• Rothenberg, D.M, Avramov, A., Wang, C., Garimella, S., Wolf, M., and Cziczo, D. Understanding Fundamental Aerosol-Cloud Interactions and their Contributions to the Aerosol Indirect Effect. NOAA Geophysical Fluid Dynamics Laboratory. Princeton, NJ. 2016
  • Rothenberg, D., Wang, C. and Avramov, A.: Impacts of Droplet Activation on Fast and Slow Responses in a Coupled Aerosol-Climate Model. Gordon Research Seminar/Conference. Bates College, ME. 2015
  • Rothenberg, Daniel, Chien Wang and Alexander Avramov. On the Sensitivity of Model-derived Estimates of Aerosol Indirect Effects and Forcings to Activation Schemes. 96th Annual Meeting of the American Meteorological Society, Eighth Symposium on Aerosol-Cloud-Climate Interactions. New Orleans, LA. 2016.

Droplet Activation

Cloud droplet formation in the atmosphere is mediated by the presence of aerosol particles; without the surface area that these particles provide, droplets would have a much harder time forming, since the thermodynamics of that process would require very large relative humidities on the order of a few hundred percent. The process where water vapor condenses on particles and ultimately nucleates new cloud drops is known as "droplet activation," and is a critical process that must be considered when simulating clouds within weather predication or global climate models.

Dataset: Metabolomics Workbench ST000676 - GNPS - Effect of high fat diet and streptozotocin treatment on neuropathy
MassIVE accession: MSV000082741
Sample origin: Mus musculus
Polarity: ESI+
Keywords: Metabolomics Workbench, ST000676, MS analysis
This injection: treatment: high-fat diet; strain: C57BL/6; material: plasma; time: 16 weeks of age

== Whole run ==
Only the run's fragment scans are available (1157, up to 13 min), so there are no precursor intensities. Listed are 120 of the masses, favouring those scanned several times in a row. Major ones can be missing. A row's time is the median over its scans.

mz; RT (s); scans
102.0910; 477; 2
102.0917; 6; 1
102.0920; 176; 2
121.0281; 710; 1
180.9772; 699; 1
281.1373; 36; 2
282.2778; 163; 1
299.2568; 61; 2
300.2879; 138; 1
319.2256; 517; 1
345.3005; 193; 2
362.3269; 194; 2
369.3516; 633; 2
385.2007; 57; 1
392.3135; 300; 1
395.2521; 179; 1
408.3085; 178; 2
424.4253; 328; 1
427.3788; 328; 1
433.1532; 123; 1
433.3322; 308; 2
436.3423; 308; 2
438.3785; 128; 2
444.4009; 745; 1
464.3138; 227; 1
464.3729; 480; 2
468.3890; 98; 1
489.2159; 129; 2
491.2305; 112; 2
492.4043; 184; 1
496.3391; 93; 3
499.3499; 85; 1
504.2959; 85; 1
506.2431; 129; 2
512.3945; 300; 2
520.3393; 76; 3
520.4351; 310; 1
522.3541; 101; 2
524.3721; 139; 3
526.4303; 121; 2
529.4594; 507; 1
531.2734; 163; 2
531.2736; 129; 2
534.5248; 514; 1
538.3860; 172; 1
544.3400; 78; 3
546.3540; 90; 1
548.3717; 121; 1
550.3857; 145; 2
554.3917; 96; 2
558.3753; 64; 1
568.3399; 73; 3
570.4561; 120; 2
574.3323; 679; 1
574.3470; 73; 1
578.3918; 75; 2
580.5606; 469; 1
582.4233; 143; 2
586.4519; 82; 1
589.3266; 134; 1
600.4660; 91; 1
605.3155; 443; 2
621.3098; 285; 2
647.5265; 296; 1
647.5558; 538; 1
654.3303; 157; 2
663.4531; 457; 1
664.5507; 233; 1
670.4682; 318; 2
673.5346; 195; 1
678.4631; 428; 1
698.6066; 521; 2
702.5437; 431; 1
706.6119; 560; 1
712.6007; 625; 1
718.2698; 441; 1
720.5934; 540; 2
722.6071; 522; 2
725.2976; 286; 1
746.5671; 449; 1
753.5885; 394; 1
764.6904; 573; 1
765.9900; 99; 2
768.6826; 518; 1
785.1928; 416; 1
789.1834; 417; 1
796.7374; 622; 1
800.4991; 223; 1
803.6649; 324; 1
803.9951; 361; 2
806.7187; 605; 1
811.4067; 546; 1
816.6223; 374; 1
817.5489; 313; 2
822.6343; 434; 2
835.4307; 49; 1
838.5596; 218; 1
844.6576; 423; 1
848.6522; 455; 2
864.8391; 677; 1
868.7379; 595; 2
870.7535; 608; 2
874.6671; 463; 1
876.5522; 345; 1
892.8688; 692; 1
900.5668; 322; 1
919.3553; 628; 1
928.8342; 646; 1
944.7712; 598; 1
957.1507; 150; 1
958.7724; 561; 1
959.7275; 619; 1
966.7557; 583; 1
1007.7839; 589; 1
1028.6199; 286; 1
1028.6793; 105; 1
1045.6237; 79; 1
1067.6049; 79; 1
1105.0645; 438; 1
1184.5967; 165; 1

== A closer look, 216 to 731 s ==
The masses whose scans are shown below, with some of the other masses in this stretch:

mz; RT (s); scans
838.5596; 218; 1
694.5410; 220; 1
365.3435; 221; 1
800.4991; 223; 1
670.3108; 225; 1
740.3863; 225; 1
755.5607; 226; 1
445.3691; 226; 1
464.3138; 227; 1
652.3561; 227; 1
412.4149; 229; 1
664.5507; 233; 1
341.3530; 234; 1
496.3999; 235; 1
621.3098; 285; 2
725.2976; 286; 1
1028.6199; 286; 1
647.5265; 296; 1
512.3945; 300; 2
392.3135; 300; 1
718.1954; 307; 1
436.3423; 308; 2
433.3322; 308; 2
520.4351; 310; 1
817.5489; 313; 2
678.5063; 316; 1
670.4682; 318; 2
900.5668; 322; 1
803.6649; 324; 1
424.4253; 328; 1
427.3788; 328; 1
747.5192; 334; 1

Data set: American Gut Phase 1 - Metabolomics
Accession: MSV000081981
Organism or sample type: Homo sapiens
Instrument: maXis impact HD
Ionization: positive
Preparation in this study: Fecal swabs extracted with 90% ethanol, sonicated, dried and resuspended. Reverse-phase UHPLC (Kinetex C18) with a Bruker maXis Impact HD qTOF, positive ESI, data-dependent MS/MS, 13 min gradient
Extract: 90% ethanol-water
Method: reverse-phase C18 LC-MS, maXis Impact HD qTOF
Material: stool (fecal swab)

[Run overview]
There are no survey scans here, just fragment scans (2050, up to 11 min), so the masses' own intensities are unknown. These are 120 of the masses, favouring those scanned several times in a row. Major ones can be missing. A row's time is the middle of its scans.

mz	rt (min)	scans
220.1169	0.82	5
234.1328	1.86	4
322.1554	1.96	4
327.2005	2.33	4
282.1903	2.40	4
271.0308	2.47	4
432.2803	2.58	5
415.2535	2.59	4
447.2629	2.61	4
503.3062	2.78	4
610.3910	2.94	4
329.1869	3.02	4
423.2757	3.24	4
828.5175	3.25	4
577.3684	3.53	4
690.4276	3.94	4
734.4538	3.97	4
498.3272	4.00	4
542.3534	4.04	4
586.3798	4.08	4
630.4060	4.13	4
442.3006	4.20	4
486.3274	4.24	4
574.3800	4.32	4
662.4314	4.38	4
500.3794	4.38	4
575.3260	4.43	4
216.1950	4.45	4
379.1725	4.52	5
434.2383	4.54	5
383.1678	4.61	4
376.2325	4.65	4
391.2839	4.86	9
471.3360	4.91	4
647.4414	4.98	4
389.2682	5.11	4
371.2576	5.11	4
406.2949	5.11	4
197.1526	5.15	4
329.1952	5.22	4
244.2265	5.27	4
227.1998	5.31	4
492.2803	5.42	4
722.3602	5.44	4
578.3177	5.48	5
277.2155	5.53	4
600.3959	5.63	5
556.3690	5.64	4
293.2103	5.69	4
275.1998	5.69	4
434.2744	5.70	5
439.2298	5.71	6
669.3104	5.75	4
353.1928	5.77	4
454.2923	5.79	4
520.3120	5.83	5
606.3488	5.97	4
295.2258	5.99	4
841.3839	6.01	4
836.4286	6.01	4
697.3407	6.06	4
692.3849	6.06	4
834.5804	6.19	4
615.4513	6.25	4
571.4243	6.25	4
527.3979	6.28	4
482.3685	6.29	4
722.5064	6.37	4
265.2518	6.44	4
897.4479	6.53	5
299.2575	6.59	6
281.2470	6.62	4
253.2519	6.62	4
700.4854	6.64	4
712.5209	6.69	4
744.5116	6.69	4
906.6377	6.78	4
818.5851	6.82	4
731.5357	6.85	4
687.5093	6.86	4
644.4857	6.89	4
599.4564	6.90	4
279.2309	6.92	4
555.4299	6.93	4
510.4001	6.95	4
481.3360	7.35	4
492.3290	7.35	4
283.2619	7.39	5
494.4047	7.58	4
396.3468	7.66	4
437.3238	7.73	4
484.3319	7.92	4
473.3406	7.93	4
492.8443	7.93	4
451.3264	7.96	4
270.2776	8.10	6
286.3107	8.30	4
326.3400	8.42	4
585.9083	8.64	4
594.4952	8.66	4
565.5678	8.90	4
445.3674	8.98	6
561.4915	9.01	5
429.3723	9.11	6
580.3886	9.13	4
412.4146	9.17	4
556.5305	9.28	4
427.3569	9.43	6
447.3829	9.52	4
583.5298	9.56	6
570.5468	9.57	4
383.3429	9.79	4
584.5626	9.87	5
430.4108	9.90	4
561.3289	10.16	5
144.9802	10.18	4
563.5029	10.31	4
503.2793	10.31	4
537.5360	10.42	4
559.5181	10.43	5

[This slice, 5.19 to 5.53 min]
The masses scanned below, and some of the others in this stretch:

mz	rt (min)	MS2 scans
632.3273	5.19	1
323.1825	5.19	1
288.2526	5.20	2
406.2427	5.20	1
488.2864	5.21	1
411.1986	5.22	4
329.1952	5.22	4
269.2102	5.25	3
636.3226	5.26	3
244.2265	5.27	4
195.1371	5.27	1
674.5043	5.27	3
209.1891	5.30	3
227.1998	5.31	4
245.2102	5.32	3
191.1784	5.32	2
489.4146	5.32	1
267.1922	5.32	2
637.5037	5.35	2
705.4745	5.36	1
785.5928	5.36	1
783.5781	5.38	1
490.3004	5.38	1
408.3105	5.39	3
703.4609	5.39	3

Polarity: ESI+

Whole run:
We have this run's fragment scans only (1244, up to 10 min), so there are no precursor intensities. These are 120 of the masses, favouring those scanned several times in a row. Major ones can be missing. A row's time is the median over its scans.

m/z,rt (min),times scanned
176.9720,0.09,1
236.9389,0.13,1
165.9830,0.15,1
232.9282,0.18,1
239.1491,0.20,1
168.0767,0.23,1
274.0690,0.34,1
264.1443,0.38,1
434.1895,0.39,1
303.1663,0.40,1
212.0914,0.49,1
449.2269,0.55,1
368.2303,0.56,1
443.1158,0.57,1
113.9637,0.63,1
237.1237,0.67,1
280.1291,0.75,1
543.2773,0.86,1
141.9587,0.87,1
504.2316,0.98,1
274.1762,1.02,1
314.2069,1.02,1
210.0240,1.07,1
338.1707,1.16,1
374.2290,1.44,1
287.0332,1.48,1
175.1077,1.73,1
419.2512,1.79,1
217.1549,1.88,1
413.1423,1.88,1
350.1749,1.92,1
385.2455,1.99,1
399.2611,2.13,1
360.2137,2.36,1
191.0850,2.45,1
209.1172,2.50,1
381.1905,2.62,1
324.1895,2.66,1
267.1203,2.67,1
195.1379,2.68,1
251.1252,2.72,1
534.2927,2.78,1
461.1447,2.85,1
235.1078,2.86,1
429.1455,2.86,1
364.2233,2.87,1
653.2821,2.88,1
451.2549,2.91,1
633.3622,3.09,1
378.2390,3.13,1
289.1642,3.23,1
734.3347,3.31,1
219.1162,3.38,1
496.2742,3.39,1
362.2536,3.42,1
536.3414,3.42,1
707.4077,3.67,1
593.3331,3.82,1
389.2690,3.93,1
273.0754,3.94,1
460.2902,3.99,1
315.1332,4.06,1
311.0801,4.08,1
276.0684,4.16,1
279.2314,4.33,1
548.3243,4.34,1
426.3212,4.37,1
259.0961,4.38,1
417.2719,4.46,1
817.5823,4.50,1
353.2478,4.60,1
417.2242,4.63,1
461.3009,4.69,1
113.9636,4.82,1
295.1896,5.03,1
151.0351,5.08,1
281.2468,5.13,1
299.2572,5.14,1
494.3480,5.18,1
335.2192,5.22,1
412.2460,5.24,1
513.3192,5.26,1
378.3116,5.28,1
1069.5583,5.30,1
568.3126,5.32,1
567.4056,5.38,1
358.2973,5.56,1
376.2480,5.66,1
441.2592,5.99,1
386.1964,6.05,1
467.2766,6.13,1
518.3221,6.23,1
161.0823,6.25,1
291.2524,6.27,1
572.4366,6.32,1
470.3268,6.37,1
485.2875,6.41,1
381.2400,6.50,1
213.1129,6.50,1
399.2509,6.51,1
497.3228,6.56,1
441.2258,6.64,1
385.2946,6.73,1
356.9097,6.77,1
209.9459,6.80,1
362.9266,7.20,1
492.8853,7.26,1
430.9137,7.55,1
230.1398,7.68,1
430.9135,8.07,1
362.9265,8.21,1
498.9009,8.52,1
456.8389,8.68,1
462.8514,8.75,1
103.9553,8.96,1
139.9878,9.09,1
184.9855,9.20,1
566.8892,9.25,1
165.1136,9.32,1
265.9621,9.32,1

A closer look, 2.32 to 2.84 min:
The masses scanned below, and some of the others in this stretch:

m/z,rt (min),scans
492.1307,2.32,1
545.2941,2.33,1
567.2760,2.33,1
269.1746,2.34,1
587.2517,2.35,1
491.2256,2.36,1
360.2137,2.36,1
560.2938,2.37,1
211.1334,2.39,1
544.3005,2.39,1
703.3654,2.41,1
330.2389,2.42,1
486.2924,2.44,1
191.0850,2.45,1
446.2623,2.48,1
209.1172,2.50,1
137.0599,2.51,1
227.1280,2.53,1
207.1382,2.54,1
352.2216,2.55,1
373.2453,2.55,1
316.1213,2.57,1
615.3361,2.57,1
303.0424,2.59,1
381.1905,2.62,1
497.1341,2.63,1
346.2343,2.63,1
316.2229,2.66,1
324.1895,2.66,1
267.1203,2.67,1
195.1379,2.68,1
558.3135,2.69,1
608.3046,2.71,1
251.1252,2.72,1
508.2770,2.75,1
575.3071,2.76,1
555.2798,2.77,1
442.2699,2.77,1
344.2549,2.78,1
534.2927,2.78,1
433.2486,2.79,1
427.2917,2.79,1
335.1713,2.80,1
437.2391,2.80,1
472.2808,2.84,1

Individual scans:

The tricky thing is that activation is a dynamic process. Condensation releases latent heat, which warms the air surrounding particles and limits how high the relative humidity can climb around them. The net result is that when a parcel of air rises in the atmosphere on its way to forming a cloud, only a portion of the aerosol particles will generate cloud droplets; the rest will be stuck as haze particles. Predicting exactly how many particles nucleate cloud droplets from a given ambient aerosol population and background meteorology is a critical first step in resolving the aerosol indirect effect on climate.

Because this process is so important for the climate system, we try to include it in climate models. Unfortunately, this is problematic; activation takes place on timescales of minutes (and condensation on fractions of a second!) and is a distinctly sub-grid scale phenomenon. It's easy enough to write a succinct equation that describes droplet activation in detail:

$$\frac{\alpha V}{\gamma} = \frac{4\pi\rho_w}{\rho_a}G S_\text{max}\int\limits_0^{S_\text{max}}\left(r^2(t_\text{act}) + 2G\int\limits_{t_\text{act}}^{t_\text{max}} S dt \right)^{1/2}\frac{dN}{dS_c}dS_c$$